The Second Vatican Council document, Lumen Gentium, declared the Eucharist as “the source and summit of Christian life”.
The word Eucharist comes from the Greek word eucharista meaning thanksgiving. When we gather to celebrate the Mass, we give thanks for all that God has done for us in Christ, especially for his death and resurrection.
According to St Thomas Aquinas; “In this sacrament is included the whole mystery of our salvation”. Our Christian hope is that, just as Christ has risen, we too shall share in his resurrection once our life on earth is ended. This is the mystery of salvation remembered each time we gather to pray the Mass. In our communion with Christ we are in communion with the one whose love has overcome death.
The centre and highpoint of the Mass is the Eucharistic Prayer – the prayer of thanksgiving and sanctification. The priest calls on the people to life up their hearts to the Lord in praise and thanksgiving. The meaning of this prayer is that the whole congregation of the faithful joins with Christ in confessing the great deeds of God and in the offering of sacrifice. Confident of God’s faithfulness, that God is true to his word, we pray asking God to send the Holy Spirit to change the bread and the wine into the Body and Blood of Christ, so that we can all receive Christ in Holy Communion.
There are two main parts to the Eucharist, the Liturgy of the Word and the Liturgy of the Eucharist. However, these are so closely interconnected that they form one single act of worship. When the Sacred Scriptures are read in the Church, God himself speaks to the congregation. The word of God speaks to us of God’s faithfulness, and God’s great love for each one of us.
Catholics use the term ‘transubstantiation’ to explain the mysterious change which occurs. However, human words can never adequately explain it. What we do know, and accept in faith, is that while the bread still looks like bread, and the wine like wine, they have now been consecrated and have become for us the body and blood of Christ.
Nobody is worthy to receive, however, as St Alphonsus Liguori wrote, if only those who are worthy can receive; “who would ever be allowed to approach Holy Communion? Only Jesus Christ could worthily receive the Eucharist since only God could worthily receive God.”
Each celebration of the Eucharist is a reminder not only of the last meal Jesus shared with his disciples but also of all the meals Jesus enjoyed during his lifetime. The Gospels speak to us of Jesus’ practise of non-discriminate table fellowship – “seeing this the Pharisees said to his disciples, ‘Why does your teacher eat with tax collectors and sinners?” (Matthew 9:11).
In the early Church, it was the practise for everyone to also receive from the chalice, as the Eucharist takes a fuller form when it takes place under both kinds. The recovery of reception of Communion in this way has been recommended by the bishops as expressing powerfully the sacrificial nature of the Mass.
When we receive Christ in the consecrated species, whether we receive in our hands or on our tongue, we should do so with great reverence. St Syril of Alexandria offered clear advice: “Make your left hand a throne for you right since your right hand is about to welcome a king. Cup your palm and receive in it Christ’s body, saying in response ‘Amen’”.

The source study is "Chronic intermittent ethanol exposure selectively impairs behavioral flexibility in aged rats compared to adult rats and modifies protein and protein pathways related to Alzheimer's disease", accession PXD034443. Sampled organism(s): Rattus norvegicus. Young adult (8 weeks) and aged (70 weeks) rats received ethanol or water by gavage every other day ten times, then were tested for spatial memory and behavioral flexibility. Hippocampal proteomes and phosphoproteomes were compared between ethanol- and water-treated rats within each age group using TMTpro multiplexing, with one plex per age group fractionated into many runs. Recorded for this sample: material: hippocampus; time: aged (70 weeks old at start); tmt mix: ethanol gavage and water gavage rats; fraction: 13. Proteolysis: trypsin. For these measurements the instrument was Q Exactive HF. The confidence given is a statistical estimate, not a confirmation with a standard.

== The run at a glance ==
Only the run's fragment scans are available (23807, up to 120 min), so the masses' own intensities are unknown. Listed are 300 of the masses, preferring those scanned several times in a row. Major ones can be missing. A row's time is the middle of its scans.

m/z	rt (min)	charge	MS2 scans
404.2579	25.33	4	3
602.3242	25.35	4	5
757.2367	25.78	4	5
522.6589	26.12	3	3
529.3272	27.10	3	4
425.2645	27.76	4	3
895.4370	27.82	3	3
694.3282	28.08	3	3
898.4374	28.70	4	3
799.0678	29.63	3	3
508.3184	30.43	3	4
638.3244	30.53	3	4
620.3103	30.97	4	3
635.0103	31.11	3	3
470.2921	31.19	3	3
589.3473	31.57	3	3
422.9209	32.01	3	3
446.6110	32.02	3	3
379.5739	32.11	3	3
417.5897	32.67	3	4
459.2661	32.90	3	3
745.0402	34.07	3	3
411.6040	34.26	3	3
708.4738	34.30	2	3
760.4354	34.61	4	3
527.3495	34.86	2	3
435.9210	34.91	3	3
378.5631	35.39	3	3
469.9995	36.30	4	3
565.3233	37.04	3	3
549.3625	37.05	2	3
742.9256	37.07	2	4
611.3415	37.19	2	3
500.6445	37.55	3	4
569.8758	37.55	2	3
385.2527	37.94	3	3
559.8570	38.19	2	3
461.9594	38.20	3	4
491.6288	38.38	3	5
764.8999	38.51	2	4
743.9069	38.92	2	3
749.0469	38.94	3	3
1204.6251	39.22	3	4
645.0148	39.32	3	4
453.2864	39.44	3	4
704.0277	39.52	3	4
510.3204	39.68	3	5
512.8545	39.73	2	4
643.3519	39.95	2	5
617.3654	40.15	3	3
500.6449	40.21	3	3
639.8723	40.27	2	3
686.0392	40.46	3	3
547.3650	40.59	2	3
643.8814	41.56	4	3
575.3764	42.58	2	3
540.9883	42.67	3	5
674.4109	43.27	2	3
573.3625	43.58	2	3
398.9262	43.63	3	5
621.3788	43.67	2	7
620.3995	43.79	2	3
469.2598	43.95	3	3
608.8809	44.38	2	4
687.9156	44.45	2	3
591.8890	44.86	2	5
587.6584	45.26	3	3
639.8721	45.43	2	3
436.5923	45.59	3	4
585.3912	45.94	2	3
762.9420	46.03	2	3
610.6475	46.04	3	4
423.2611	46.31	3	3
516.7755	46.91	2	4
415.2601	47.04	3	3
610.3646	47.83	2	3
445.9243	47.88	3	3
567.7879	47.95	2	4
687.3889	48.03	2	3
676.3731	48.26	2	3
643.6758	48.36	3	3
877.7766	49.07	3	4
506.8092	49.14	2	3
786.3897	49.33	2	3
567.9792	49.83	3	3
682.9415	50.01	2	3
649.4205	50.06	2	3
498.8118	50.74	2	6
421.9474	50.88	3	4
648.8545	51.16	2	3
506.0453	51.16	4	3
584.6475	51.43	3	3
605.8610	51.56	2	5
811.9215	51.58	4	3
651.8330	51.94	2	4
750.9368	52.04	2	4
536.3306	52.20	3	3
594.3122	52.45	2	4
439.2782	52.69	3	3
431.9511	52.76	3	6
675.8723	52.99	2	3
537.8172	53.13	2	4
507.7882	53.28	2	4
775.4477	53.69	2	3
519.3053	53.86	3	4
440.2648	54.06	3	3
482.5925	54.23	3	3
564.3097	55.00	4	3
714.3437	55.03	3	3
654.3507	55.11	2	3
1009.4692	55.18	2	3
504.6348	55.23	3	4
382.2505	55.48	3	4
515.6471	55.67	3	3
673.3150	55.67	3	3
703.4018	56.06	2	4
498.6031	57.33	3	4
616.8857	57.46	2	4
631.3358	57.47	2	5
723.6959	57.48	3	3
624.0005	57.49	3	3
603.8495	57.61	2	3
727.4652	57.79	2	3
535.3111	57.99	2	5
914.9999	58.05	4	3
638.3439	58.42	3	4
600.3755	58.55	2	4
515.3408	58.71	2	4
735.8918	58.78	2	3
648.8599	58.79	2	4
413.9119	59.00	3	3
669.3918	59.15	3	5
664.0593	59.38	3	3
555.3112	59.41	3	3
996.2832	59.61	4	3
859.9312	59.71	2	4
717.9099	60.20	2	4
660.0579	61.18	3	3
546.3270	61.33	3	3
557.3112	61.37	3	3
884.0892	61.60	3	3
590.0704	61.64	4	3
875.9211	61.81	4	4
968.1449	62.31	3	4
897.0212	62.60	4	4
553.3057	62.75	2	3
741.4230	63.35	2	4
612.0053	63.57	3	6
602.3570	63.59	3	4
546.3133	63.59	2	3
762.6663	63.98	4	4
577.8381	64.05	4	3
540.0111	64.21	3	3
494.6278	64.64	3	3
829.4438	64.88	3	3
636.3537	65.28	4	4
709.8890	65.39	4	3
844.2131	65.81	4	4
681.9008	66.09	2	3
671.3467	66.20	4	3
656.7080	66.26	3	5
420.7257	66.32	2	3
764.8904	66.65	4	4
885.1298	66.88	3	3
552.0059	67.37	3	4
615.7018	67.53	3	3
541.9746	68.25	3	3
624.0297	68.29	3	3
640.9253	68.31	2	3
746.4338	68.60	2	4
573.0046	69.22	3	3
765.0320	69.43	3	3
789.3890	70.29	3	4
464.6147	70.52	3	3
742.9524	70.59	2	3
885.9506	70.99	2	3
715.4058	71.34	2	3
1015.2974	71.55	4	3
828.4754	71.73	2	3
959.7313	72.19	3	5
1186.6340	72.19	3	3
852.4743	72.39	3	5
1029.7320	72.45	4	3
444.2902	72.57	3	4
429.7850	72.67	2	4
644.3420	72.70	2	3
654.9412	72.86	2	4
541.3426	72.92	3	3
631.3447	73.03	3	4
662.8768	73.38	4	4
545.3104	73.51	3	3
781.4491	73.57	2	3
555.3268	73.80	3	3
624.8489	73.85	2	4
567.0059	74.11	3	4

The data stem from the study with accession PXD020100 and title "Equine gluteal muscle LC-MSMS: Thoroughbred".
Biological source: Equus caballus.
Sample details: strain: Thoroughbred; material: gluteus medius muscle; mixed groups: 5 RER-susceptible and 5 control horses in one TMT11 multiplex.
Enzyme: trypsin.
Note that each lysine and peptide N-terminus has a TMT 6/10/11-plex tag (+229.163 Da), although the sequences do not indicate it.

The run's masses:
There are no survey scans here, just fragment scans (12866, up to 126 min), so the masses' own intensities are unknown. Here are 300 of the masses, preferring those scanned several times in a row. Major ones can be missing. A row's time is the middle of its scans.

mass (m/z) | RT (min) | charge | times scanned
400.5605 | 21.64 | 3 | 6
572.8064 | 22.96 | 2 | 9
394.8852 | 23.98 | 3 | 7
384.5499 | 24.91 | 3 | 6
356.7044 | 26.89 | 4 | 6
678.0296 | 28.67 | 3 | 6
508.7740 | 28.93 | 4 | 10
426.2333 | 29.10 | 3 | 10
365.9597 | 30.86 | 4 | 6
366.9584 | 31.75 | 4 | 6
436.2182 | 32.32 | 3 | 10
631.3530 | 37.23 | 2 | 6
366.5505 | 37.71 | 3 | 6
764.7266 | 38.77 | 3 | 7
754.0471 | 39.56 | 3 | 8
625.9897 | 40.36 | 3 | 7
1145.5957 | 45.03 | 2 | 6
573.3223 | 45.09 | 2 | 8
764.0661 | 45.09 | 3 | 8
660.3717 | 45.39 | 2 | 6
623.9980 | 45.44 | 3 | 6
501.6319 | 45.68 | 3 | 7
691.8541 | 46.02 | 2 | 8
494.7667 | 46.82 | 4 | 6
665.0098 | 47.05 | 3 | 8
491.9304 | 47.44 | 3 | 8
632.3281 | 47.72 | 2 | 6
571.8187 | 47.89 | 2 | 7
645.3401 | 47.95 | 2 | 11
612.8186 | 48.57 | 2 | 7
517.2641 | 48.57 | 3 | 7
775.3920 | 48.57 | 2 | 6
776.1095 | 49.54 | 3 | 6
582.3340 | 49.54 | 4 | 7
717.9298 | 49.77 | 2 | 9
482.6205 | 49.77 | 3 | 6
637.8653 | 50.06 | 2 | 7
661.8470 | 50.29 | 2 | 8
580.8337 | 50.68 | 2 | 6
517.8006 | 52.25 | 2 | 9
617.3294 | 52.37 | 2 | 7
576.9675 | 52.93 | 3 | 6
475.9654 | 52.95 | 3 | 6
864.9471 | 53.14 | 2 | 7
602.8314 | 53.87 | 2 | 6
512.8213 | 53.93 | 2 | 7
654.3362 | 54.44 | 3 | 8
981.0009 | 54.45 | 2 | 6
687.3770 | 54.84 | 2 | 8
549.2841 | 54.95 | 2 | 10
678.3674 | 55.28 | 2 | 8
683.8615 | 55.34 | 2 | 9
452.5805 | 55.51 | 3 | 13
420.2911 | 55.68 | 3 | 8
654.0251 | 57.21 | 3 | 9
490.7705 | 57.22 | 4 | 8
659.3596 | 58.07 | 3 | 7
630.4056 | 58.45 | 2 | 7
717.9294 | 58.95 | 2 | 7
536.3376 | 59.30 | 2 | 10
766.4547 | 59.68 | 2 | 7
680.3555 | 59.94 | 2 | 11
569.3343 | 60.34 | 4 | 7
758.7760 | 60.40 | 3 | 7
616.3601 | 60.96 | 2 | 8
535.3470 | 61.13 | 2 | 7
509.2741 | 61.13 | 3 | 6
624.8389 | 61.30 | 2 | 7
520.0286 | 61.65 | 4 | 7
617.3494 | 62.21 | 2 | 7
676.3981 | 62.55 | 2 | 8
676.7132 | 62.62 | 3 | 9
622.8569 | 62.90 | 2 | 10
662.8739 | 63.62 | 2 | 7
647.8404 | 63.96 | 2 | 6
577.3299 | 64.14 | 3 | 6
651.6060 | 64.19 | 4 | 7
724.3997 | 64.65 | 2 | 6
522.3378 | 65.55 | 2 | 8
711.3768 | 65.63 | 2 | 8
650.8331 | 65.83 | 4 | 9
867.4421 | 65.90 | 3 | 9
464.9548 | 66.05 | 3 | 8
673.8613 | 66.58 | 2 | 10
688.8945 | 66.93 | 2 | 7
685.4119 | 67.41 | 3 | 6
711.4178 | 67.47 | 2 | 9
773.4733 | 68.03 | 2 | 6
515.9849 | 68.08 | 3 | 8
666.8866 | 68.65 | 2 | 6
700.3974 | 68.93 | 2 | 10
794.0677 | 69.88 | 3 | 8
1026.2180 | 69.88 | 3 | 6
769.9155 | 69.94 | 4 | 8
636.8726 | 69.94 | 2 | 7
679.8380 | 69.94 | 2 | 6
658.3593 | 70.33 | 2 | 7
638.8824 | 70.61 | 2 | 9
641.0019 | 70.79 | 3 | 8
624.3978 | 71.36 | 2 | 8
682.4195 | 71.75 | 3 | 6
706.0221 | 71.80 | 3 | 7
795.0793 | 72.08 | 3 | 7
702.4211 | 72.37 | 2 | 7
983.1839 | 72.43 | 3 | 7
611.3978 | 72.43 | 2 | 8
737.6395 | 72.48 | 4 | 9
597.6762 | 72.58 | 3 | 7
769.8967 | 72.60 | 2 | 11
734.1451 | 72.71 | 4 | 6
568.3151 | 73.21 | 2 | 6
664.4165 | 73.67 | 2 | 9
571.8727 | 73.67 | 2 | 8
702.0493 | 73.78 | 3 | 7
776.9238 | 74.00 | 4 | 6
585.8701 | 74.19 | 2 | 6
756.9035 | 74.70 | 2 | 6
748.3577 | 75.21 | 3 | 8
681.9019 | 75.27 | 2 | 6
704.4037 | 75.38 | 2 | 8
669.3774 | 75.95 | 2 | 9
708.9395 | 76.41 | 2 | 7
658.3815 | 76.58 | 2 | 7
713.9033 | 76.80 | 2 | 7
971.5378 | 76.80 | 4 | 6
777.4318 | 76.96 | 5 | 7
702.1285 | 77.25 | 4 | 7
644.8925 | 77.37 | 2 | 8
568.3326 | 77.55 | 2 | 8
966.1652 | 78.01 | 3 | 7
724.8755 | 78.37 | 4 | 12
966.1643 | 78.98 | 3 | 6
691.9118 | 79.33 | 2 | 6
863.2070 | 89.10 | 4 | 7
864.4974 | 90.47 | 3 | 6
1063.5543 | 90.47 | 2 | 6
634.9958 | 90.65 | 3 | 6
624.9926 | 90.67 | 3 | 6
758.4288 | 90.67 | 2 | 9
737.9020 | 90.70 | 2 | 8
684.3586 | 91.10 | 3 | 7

As we celebrate the Eucharist we remember not only the Last Supper of Jesus but also his sacrificial death on the cross and his glorious resurrection. Each Eucharistic meal is a reminder of our hope that God will raise us to eternal life. In this sense the Communion we share is the foretaste of the eschatological feast, the heavenly banquet we shall all share in the Kingdom of God. “Those who eat my flesh and drink my blood have eternal life, and I will raise them up on the last day” (John 6:54).
However, Christ’s presence during the Mass is not limited to the consecrated bread and wine. Christ’s presence is also to be recognised in the person of his minister, the priest, in the Word of God in which God himself speaks to his people and in the gathered community. We respond with wonder and awe at this presence of God among us, and go forward with thanksgiving in our hearts.
St Augustine challenges us to be “a member of Christ’s body, then, so that your ‘Amen’ may ring true.” To make our ‘Amen’ ring true our communion with Christ urges us on to live and build our communion with one another, to continue his saving work with the poor and vulnerable, the lonely and the weak.
The Mass, the celebration of thanksgiving, the Eucharist, is a continual reminder of God’s infinite love for his Church. In Sacramentum Caritatis, Pope Benedict XVI teaches that the Eucharist is where “the Lord meets us, men and women created in God’s image and likeness (Gen. 1:27), and becomes our companion on the way”.
Beyond this Christians have a duty to live Eucharistically in the world. While Christ is made present in the Eucharist, it is the responsibility of his followers to make his presence felt. After all, the people of the Church make up the body of Christ, we are Christ’s body. Therefore, to receive the Eucharist is to receive our own mystery. We say amen to what we are.